A senior Australian researcher in intelligent transport systems thinks a ready to fly drone in the stocking may encourage youngsters to be the designers of future drone technology.
Dr James Ward from the University of Sydney says unmanned aerial vehicle technology has been around for 50 years and is here to stay.
Drones usually retail from several hundred dollars right up tot he thousands.
“Regardless of your opinion on the application of drones, they are commonplace equipment for a number of industries. And as the technology is refined UAVs are likely to be employed by many others,” the robotics researcher who also mentors high school students aged 14-18 at a robotics club based at the university said.
“We see young students who have been raised with hi-tech devices at their fingertips and they are keen to learn about the mechanics of such technologies. Some of the youngsters who have drones on their Xmas wishlist may in fact be the designers of future drone technology.
“So learning how they operate, thinking about potential applications of the technology and the legal and ethical issues surrounding their use can be very educational,” Dr Ward said.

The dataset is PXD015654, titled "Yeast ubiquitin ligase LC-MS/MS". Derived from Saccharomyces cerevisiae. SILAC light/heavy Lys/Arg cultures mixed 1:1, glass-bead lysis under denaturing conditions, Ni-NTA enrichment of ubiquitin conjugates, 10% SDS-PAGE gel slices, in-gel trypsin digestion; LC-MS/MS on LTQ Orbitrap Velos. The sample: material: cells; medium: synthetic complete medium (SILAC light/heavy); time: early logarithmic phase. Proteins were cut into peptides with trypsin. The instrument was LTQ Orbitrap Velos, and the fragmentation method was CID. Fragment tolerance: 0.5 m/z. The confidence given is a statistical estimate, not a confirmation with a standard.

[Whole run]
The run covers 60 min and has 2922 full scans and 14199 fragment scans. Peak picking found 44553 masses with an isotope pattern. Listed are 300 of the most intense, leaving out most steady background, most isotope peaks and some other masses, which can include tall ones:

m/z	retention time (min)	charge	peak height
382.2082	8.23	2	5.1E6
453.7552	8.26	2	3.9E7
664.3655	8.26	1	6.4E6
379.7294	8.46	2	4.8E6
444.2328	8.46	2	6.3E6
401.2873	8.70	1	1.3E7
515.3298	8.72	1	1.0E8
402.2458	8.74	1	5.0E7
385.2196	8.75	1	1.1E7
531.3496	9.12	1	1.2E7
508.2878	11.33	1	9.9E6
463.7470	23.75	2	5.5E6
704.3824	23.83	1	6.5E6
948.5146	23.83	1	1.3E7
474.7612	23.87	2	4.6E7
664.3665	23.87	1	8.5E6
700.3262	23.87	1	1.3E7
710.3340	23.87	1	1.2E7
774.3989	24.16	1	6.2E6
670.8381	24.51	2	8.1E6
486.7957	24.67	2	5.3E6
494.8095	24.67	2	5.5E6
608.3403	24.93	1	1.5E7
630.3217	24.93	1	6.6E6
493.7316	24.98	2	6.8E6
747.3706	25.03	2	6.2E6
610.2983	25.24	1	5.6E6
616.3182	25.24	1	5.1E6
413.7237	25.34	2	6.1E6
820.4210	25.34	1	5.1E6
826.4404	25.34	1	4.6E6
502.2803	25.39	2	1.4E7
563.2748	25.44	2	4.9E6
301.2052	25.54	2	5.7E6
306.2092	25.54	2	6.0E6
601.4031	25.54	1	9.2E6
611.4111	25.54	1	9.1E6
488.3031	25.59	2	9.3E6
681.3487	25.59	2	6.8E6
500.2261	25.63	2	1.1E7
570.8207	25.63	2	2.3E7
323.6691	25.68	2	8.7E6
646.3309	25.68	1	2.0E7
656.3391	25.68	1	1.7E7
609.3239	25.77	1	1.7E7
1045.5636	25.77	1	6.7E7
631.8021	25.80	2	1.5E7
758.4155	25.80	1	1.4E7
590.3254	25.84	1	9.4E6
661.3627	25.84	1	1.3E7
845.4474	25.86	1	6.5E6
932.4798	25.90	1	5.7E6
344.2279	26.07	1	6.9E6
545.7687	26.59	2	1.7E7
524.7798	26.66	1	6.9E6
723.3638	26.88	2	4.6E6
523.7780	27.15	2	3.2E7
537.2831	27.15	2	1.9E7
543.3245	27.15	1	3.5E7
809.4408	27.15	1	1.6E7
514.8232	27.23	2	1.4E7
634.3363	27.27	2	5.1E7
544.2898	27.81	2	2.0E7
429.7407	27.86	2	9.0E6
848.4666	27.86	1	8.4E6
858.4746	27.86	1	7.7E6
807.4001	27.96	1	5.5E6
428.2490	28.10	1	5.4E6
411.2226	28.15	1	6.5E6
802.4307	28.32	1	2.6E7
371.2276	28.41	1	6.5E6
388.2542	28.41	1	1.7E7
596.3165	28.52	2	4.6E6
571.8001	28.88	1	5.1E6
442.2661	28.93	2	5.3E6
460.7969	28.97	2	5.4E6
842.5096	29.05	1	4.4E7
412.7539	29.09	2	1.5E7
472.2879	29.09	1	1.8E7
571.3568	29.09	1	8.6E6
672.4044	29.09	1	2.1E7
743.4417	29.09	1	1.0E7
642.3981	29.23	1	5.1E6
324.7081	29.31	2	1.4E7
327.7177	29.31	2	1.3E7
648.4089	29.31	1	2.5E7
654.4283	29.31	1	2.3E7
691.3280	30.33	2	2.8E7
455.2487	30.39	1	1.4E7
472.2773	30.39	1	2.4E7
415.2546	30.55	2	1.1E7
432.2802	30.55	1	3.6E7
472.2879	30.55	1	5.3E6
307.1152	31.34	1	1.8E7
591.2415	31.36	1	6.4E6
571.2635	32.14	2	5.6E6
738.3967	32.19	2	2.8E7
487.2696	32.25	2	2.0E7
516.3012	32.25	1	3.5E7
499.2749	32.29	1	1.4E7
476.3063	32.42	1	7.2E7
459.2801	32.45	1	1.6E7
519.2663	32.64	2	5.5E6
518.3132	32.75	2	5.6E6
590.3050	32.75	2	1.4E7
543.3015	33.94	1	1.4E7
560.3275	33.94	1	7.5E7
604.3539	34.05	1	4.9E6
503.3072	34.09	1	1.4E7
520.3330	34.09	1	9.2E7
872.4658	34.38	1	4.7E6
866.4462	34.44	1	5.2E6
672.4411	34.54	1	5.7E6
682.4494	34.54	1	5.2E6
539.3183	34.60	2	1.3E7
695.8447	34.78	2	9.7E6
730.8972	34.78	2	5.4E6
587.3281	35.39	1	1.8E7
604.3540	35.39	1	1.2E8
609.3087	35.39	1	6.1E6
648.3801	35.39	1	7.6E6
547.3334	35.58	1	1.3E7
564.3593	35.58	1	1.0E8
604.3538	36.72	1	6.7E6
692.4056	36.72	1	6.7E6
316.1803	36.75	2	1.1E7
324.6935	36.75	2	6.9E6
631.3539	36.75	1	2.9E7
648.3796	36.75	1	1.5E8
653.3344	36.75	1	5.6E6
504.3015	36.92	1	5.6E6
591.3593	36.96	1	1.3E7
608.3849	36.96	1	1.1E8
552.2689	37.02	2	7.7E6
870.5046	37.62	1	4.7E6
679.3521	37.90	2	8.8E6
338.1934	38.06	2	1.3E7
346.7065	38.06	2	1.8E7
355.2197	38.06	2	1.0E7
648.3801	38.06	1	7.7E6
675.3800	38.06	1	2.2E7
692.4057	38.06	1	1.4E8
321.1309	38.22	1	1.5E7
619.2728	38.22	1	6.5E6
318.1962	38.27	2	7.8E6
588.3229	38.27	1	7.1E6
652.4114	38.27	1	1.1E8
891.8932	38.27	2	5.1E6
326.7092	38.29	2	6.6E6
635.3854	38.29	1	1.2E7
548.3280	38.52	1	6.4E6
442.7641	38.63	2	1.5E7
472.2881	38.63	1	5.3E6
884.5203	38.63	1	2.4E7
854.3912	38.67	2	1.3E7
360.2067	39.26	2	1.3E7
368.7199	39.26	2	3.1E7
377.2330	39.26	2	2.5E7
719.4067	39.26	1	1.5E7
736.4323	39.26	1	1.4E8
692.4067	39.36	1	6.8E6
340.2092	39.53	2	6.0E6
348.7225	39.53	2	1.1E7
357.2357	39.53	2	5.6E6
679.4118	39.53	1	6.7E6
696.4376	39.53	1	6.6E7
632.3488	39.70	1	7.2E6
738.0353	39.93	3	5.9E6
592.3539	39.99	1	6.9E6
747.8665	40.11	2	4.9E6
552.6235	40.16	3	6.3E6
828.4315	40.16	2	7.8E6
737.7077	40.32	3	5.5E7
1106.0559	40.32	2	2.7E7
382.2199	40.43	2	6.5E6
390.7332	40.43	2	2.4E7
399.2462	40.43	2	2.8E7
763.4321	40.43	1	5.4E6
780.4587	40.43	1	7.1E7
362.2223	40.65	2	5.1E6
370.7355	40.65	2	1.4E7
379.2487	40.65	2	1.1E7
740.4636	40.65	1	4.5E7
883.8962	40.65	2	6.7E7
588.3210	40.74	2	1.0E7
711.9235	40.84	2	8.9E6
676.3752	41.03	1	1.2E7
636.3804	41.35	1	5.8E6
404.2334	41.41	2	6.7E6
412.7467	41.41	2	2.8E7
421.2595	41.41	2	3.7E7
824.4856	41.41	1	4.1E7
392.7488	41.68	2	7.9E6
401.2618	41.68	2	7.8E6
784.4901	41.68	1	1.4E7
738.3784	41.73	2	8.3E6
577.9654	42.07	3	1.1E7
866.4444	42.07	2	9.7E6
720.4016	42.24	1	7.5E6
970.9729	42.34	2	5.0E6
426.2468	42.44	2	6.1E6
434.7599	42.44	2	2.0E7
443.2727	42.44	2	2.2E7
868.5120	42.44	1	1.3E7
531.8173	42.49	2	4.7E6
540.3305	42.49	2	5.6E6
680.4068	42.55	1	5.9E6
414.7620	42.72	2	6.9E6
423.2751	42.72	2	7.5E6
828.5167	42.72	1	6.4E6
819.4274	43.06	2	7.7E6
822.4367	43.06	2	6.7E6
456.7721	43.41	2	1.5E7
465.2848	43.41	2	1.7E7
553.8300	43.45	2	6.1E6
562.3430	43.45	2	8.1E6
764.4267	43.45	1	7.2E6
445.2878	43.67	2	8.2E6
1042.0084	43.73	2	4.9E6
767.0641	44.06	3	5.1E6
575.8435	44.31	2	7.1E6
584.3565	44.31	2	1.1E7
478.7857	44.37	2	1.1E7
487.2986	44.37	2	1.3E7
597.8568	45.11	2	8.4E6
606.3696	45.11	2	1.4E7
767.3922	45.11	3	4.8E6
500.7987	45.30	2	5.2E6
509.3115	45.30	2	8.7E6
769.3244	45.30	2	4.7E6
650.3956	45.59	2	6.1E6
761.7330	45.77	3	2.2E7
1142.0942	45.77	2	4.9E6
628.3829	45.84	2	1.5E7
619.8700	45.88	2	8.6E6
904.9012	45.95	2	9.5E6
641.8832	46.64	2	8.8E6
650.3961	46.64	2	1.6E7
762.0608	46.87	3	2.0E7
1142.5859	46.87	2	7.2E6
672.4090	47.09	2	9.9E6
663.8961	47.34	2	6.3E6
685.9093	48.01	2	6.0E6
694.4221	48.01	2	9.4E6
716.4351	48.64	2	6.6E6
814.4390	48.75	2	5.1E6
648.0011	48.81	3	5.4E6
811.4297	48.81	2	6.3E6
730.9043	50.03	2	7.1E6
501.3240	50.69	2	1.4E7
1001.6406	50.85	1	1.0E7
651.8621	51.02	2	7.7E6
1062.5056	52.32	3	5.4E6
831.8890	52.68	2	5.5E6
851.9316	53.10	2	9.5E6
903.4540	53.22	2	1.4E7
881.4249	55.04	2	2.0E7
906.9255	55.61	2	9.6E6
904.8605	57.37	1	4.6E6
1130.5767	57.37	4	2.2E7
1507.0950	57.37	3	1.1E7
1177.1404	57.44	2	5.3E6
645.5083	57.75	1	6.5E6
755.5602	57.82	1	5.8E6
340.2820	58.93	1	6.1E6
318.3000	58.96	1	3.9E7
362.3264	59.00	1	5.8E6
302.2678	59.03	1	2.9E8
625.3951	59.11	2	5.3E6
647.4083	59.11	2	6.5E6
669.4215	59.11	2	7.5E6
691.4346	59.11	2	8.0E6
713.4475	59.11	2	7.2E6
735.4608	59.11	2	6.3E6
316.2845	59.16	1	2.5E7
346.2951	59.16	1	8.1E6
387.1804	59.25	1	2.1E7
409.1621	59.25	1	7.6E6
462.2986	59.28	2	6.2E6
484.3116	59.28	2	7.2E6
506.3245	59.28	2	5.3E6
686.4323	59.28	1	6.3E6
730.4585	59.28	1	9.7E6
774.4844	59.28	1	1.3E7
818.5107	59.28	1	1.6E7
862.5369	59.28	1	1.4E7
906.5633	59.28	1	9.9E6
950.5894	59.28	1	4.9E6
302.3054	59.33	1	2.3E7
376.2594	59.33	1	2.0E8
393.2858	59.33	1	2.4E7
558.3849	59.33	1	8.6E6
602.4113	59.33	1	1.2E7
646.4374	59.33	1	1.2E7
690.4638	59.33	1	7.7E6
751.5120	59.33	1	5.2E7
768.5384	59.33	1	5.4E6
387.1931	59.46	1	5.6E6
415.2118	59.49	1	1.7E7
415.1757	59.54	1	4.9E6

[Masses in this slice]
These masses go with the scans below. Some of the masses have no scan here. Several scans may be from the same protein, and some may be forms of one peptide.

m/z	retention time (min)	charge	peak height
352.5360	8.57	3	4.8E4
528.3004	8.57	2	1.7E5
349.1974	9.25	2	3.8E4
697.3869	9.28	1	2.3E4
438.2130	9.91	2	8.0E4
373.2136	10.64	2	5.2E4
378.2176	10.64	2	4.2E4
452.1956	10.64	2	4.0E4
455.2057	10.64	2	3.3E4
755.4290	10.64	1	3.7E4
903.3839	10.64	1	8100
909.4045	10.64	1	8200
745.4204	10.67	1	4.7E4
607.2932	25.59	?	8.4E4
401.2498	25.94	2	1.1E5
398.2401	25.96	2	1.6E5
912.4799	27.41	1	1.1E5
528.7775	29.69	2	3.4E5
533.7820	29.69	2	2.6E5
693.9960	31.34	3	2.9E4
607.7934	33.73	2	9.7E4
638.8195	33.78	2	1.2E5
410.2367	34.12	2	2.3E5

Australian law prohibits the use of the UAVs at above 122 metres without Civil Aviation Safety Authority (CASA) approval, and not within five kilometres of an aerodrome. Smaller drones used for non-commercial purposes do not require a permit or approval, but CASA regulations say they must fly at least 30 metres away from people and property.
Alan is serial entrepreneur, active angel investor, and a drone enthusiast. He co-founded DRONELIFE.com to address the emerging commercial market for drones and drone technology. Prior to DRONELIFE.com, Alan co-founded Where.com, ThinkingScreen Media, and Nurse.com. Recently, Alan has co-founded Crowditz.com, a leader in Equity Crowdfunding Data, Analytics, and Insights. Alan can be reached at alan(at)dronelife.com